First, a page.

This chapter summarizes the changes from the nominal, pre-launch performance of the satellite and the instruments as determined from PV and AO data. More detailed information is given in the relevant instrument chapters.
So far there has been no detectable change in XRT response (although there have been improvements in models of the actual response). The PSF and effective area, on and off axis, are essentially as described in the first Technical Description.
As far as we can tell, the GIS has been performing as expected, in general. The energy resolution, position determination, background and useable field of view are all very close to the values predicted from ground calibrations. Inflight observations have, however, emphasized the need to avoid placing point-source targets beneath the wires of the grid which supports the window. This is analogous to the gaps between the SIS CCDs, and both effects are taken care of in the same way, i.e., by offsetting the pointing position. Details of the in-flight performance of the GIS are given in Chapter 6; their impact on the feasibility of observations is discussed in Chapter 8.
Details of the in-flight performance of the SIS are given in Chapter 7. Their impact on the feasibility of observations is discussed in Chapter 9. Here, we highlight those aspects which have changed since AO-5.
CTI, charge transfer inefficiency, of the CCDs have been found to be highly non-uniform. This causes a significant degradation of the spectral resolution. The FWHM resolution at 6.5 keV will have increased from 120 eV at launch to 320 eV by the end of the AO-6 period, in 1-CCD mode. Moreover, in 2-CCD mode, the RDD (residual dark distribution) effect will have caused additional degradation of spectral response. Even though we now provide a tool to correct the RDD effect, the result is not well calibrated yet in Faint mode and not expected to restore the resolution fully for Bright mode data.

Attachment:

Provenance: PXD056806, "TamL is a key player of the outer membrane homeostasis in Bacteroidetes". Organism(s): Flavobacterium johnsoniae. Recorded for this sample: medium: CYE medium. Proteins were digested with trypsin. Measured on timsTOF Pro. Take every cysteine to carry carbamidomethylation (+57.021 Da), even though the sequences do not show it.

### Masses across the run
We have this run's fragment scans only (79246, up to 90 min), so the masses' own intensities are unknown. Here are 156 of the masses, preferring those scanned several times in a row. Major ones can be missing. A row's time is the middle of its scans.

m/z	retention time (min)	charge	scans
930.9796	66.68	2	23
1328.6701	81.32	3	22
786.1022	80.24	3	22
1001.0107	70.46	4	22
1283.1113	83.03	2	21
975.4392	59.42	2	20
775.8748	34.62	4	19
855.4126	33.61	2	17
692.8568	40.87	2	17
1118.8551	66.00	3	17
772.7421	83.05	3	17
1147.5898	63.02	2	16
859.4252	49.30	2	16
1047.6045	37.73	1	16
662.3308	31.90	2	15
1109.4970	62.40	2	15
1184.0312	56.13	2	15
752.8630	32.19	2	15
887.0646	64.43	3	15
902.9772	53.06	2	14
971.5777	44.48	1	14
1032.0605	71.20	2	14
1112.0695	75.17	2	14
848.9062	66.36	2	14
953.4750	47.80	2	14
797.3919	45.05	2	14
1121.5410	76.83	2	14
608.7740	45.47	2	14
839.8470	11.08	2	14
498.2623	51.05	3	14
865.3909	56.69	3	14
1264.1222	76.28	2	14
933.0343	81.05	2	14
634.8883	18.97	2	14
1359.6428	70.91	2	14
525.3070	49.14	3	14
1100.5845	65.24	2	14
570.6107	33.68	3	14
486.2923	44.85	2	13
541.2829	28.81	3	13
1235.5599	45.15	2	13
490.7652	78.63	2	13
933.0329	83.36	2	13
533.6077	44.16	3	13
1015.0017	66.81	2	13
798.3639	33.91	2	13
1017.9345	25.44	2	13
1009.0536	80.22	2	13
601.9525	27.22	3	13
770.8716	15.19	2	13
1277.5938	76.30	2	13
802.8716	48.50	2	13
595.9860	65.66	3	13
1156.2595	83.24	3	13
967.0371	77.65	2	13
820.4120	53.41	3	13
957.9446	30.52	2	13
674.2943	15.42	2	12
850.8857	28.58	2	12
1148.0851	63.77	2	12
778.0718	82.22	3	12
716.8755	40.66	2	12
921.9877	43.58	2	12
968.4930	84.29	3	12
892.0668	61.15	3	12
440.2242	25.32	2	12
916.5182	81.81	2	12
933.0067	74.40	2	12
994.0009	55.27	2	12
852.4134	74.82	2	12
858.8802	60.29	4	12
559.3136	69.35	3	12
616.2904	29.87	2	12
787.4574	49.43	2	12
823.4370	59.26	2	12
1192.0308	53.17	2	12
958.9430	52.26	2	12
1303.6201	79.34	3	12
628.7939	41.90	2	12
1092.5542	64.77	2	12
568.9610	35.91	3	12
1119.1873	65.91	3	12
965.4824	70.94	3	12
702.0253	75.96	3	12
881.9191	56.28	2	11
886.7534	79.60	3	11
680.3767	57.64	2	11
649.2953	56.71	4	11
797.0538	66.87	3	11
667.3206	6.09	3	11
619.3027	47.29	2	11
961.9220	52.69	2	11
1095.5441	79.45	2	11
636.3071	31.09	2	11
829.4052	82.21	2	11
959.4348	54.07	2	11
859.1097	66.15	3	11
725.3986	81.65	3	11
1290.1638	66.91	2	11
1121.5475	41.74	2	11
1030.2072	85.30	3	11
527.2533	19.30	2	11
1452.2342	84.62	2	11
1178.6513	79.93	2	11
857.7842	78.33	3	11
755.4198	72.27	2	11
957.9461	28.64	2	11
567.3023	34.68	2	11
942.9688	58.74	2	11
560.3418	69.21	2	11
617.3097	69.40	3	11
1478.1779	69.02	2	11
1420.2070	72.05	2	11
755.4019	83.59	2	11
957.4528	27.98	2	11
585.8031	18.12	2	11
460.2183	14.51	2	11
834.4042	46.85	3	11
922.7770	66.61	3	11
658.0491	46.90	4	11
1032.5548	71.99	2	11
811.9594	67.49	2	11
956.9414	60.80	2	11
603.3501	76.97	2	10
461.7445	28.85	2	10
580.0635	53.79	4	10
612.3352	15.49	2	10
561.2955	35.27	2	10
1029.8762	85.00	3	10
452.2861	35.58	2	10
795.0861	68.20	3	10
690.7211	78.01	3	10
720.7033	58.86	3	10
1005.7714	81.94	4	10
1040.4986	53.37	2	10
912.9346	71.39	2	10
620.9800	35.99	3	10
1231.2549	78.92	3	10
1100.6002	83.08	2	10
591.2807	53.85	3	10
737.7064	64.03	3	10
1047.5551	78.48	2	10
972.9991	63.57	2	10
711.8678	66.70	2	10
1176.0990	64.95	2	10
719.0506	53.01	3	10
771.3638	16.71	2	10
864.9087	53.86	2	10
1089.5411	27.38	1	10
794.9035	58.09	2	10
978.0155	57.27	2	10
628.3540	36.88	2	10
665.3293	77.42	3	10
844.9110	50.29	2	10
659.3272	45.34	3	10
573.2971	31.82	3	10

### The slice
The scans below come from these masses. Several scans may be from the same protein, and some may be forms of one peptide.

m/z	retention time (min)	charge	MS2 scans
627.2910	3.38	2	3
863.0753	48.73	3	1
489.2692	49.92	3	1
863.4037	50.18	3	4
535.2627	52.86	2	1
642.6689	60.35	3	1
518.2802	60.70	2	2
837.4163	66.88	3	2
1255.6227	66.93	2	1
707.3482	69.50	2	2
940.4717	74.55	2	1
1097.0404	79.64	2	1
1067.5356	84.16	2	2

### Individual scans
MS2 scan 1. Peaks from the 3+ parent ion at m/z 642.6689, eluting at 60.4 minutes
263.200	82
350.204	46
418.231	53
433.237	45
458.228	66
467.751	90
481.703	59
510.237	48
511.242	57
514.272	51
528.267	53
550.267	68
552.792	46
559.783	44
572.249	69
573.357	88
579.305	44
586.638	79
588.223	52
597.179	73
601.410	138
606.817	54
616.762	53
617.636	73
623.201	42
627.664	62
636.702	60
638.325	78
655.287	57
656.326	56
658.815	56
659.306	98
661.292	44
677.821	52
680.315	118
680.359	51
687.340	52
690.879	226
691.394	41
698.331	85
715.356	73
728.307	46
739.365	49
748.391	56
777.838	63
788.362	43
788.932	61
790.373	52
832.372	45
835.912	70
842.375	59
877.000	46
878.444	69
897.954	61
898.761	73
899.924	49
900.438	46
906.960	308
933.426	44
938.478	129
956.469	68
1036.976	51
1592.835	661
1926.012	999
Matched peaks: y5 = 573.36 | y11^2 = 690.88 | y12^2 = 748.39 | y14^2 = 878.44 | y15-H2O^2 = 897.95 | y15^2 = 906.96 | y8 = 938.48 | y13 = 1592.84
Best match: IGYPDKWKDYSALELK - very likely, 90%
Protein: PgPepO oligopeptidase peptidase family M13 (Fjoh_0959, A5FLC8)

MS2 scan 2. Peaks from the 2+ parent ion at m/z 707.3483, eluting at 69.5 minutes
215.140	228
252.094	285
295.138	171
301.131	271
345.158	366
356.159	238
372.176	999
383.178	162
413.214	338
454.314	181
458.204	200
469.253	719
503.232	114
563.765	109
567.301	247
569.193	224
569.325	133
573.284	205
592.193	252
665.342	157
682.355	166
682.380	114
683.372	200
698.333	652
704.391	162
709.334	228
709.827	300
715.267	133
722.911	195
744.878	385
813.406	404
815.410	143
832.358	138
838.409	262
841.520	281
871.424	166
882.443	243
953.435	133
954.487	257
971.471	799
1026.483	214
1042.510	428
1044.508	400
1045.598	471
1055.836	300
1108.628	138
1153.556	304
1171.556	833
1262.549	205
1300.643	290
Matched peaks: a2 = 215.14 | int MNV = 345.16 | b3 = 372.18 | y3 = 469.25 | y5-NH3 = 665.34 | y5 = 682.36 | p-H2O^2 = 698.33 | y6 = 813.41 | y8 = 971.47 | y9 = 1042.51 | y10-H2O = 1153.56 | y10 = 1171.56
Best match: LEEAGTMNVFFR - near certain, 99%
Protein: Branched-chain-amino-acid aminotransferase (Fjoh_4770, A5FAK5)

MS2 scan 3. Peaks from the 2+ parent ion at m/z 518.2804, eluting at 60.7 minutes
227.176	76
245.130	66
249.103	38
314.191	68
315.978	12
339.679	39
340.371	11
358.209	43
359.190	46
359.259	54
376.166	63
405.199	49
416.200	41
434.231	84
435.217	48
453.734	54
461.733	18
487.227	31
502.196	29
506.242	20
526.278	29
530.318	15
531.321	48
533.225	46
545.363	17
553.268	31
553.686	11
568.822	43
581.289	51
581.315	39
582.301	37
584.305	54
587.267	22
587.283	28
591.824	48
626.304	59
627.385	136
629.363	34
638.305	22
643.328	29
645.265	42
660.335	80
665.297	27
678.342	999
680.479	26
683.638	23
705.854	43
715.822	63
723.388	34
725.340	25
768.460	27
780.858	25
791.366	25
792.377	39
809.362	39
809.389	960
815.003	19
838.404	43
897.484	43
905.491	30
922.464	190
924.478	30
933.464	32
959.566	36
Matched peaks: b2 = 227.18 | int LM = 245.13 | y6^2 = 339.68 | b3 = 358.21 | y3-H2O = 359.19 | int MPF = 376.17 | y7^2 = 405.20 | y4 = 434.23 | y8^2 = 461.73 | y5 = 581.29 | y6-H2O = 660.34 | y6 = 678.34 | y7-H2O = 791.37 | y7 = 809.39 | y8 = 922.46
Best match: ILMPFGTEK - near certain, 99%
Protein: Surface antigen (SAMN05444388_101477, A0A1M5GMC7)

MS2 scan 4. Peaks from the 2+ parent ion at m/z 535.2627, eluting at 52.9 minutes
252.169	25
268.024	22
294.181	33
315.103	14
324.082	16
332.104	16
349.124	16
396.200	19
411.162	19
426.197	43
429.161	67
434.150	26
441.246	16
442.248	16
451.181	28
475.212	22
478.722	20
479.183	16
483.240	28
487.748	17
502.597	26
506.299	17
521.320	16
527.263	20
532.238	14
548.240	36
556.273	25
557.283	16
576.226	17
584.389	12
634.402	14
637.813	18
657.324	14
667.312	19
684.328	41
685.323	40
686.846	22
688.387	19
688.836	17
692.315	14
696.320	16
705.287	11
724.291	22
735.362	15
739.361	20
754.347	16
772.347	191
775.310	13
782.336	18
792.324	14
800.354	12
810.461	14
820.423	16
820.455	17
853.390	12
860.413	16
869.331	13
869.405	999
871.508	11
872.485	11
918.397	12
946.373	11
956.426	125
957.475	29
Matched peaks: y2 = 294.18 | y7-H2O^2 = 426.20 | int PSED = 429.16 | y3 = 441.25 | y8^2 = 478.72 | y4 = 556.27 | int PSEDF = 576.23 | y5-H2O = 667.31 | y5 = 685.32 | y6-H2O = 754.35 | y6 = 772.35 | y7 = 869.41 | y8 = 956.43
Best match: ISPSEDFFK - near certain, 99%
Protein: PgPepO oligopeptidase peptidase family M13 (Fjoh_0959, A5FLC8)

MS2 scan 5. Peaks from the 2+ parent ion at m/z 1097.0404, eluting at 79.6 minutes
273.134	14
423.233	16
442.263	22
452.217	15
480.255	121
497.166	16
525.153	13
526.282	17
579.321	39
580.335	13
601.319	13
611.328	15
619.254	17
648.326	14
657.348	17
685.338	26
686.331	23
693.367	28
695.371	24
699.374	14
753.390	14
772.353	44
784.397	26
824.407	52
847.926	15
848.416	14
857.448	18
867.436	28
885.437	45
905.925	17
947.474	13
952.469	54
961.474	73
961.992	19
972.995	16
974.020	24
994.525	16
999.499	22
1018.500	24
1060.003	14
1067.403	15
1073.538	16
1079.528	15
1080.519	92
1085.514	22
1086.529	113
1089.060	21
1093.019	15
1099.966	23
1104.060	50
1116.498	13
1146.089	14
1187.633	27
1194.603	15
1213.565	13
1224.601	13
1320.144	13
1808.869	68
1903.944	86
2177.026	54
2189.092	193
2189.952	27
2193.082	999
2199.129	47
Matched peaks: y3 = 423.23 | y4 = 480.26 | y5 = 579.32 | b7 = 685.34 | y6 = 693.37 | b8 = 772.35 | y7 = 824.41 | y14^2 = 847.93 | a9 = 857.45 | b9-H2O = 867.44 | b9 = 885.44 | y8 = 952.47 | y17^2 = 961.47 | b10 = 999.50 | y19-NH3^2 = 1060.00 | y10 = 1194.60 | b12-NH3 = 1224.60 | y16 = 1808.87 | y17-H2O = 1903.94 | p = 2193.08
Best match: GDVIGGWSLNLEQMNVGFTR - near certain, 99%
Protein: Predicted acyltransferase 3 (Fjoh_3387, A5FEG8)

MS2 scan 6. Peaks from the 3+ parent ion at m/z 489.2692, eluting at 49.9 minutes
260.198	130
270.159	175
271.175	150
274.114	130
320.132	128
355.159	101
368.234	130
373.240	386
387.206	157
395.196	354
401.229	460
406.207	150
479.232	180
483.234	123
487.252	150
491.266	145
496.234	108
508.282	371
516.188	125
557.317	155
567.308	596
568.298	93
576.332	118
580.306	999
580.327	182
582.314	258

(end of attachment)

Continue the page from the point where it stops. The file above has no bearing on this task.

Due to RDD as well as hot/flickering pixel effects (see below), 4-CCD mode is no longer recommended for general use (see S9.3).
The rate of hot and flickering pixels continues to increase in 2-CCD mode, although it remains relatively constant in 1-CCD mode. Hot and flickering pixel occupy telemetry slots and can lead to telemetry saturation in certain mode/bit rate combinations. We have estimated count rate limits for an X-ray source in various mode/bit rate combinations.
Processing on the ground can eliminate all the hot pixels and the more active flickering pixels from the data. However, low duty cycle hot pixels cannot be eliminated, and this appears as an increased low-energy background: this is clocking mode dependent, and shows a secular increase.
The SIS background remains at the level expected before launch, except for the flickering pixel component described above.
It is no longer possible to use 4-CCD mode and retain the low-energy response. If the full 22x22 arcmin SIS field of view down to keV is required, 2-CCD mode with double the exposure time should be used.